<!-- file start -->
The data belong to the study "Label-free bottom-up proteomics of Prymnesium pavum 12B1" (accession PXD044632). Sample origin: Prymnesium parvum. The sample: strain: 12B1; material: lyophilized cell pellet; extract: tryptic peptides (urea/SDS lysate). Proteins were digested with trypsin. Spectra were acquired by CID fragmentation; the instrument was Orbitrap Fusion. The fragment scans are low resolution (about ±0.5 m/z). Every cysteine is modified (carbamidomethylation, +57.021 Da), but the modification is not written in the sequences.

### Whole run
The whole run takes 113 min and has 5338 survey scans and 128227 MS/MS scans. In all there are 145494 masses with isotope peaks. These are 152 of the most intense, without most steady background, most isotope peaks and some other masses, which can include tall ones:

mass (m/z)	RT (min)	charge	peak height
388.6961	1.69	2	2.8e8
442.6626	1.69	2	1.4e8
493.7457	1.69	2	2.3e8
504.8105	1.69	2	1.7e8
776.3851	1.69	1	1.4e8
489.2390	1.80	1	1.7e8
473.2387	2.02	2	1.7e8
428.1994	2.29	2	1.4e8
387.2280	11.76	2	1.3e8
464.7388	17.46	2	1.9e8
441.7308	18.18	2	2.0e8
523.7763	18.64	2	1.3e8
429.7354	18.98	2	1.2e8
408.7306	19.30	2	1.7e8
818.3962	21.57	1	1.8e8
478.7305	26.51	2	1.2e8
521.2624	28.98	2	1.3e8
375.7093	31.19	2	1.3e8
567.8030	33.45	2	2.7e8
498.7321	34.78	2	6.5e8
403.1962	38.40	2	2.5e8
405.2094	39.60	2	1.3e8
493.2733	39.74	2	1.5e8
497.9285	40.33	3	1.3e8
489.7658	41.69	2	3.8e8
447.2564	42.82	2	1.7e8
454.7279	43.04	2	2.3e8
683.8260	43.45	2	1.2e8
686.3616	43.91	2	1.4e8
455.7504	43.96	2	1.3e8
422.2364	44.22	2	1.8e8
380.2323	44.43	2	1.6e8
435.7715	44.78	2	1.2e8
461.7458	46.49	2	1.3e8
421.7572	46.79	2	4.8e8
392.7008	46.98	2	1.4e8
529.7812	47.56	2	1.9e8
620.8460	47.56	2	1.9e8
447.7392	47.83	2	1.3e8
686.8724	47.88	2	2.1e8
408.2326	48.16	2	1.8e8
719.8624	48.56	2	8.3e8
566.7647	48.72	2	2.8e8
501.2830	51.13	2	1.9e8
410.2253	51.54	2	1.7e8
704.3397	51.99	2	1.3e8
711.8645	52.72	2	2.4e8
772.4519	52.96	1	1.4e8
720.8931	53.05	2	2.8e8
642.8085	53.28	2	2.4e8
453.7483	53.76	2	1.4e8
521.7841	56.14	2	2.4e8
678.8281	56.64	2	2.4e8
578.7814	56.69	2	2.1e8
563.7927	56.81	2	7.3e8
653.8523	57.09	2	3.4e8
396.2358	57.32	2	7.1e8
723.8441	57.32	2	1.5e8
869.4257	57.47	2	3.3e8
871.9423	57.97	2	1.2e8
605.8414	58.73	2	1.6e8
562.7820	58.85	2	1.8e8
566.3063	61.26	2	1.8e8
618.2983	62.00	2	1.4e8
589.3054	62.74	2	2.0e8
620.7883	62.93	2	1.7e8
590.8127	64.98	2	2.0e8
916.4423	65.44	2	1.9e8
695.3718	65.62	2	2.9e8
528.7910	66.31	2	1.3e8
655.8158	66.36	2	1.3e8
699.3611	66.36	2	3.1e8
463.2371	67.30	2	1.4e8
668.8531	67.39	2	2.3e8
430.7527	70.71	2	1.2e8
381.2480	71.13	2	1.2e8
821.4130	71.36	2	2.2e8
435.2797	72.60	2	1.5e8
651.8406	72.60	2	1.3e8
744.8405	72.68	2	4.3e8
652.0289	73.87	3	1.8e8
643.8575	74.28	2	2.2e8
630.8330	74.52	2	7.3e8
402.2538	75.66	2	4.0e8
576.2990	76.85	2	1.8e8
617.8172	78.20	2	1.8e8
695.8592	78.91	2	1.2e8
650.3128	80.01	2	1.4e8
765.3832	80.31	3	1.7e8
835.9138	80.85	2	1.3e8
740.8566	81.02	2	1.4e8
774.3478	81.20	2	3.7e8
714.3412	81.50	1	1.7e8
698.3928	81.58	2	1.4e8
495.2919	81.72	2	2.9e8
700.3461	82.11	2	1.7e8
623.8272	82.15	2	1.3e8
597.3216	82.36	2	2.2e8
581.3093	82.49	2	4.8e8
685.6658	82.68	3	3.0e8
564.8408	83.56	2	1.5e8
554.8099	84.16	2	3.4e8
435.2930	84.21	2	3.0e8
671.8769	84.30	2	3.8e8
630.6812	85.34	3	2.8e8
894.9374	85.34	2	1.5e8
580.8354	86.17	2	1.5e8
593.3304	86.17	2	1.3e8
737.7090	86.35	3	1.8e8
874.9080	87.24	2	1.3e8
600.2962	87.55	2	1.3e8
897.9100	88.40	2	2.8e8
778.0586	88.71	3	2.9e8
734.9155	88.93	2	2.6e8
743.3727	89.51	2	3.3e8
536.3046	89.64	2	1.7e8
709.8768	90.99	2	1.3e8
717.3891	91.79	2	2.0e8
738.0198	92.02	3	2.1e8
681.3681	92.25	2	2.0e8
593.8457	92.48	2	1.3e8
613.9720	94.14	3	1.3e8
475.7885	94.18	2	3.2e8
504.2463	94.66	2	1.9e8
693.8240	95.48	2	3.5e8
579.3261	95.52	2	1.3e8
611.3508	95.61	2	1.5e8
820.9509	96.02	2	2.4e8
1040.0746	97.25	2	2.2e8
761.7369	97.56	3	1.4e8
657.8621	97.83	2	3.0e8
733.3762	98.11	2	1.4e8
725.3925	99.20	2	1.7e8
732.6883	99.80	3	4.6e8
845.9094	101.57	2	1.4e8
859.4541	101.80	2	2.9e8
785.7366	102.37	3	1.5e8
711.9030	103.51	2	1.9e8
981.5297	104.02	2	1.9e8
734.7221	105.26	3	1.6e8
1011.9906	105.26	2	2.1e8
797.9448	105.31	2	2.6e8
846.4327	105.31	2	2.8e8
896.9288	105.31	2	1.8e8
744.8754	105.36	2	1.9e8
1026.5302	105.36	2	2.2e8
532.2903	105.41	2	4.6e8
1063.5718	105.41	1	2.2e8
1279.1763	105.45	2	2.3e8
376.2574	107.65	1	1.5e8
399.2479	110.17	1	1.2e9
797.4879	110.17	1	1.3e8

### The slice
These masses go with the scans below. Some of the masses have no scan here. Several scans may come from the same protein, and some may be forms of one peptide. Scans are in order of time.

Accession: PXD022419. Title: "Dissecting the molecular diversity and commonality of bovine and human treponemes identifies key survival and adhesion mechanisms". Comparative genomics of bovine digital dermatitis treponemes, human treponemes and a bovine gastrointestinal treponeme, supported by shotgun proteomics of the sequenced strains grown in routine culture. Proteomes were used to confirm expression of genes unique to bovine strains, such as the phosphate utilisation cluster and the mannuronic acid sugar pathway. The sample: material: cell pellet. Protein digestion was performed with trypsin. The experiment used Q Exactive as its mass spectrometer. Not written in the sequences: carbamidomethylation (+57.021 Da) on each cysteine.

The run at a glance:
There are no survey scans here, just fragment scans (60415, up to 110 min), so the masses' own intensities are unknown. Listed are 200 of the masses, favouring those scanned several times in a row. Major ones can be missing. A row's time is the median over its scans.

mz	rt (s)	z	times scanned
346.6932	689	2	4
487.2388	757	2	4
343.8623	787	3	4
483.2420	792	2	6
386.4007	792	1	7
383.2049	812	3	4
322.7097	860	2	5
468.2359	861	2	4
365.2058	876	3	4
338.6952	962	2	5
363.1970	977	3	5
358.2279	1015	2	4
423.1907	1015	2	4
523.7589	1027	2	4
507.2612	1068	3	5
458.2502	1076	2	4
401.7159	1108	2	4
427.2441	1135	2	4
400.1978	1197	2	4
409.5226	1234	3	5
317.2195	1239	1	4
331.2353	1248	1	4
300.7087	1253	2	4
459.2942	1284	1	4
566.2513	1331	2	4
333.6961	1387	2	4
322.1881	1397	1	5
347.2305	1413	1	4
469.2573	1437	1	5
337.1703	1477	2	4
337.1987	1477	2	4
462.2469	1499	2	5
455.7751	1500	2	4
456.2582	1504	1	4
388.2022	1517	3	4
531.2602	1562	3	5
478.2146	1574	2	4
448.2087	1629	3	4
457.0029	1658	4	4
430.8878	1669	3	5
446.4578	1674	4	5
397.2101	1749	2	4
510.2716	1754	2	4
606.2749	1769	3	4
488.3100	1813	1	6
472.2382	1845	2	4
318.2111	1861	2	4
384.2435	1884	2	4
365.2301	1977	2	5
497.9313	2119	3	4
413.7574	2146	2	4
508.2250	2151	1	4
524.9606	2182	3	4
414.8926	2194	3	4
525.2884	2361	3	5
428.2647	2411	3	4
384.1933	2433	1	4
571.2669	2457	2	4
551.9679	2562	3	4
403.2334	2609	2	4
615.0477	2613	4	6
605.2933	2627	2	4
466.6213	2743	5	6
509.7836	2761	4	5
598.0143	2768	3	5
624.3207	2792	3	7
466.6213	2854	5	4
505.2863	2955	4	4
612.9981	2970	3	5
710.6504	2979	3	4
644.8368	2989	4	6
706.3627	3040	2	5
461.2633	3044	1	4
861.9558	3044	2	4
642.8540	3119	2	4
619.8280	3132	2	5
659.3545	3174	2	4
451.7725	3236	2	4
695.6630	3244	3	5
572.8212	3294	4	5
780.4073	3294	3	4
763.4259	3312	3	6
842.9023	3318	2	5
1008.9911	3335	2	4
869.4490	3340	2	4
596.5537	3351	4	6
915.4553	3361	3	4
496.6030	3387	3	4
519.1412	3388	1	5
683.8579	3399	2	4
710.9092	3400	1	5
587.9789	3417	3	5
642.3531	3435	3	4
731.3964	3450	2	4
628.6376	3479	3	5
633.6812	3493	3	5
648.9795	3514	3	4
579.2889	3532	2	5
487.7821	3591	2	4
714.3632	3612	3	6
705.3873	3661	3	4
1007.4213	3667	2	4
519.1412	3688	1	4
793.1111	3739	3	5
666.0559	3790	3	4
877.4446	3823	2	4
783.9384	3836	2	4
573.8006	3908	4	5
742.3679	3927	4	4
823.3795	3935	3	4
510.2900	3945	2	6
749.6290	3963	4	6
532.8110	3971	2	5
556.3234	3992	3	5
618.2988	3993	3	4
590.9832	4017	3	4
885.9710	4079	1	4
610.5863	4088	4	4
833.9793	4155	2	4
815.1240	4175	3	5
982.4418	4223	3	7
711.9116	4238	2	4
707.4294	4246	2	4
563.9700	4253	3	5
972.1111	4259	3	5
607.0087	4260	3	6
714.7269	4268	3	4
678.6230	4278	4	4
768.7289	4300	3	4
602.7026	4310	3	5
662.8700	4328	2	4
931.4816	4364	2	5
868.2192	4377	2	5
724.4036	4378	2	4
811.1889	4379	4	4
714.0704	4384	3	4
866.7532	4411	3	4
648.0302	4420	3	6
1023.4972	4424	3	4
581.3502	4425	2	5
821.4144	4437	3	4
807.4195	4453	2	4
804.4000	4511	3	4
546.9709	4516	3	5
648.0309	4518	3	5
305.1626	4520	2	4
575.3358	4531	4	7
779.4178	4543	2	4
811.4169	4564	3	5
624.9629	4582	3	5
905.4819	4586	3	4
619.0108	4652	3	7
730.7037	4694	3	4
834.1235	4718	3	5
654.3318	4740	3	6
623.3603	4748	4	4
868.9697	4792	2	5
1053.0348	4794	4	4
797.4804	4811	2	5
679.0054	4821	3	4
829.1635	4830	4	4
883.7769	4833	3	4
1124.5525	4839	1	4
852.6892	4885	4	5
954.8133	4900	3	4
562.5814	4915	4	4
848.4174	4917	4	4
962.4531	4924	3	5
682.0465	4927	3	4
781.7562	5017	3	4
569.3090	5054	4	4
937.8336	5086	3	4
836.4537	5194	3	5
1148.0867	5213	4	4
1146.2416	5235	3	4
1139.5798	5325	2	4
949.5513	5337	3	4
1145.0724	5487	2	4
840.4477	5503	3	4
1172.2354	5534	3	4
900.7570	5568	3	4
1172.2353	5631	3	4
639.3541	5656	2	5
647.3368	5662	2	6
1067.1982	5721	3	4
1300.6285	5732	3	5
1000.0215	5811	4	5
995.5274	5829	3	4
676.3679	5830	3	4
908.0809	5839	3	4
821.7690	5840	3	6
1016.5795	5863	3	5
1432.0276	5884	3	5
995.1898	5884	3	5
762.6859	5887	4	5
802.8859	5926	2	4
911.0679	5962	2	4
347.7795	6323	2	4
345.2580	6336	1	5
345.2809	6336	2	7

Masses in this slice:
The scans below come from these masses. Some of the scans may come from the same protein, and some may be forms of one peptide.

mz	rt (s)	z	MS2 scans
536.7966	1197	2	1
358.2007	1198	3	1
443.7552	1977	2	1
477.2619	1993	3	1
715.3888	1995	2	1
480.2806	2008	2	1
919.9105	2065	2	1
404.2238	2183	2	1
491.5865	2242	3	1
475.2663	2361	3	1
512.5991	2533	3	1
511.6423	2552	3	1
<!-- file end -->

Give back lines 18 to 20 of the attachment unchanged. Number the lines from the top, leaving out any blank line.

408.7306	19.30	2	1.7e8
818.3962	21.57	1	1.8e8
478.7305	26.51	2	1.2e8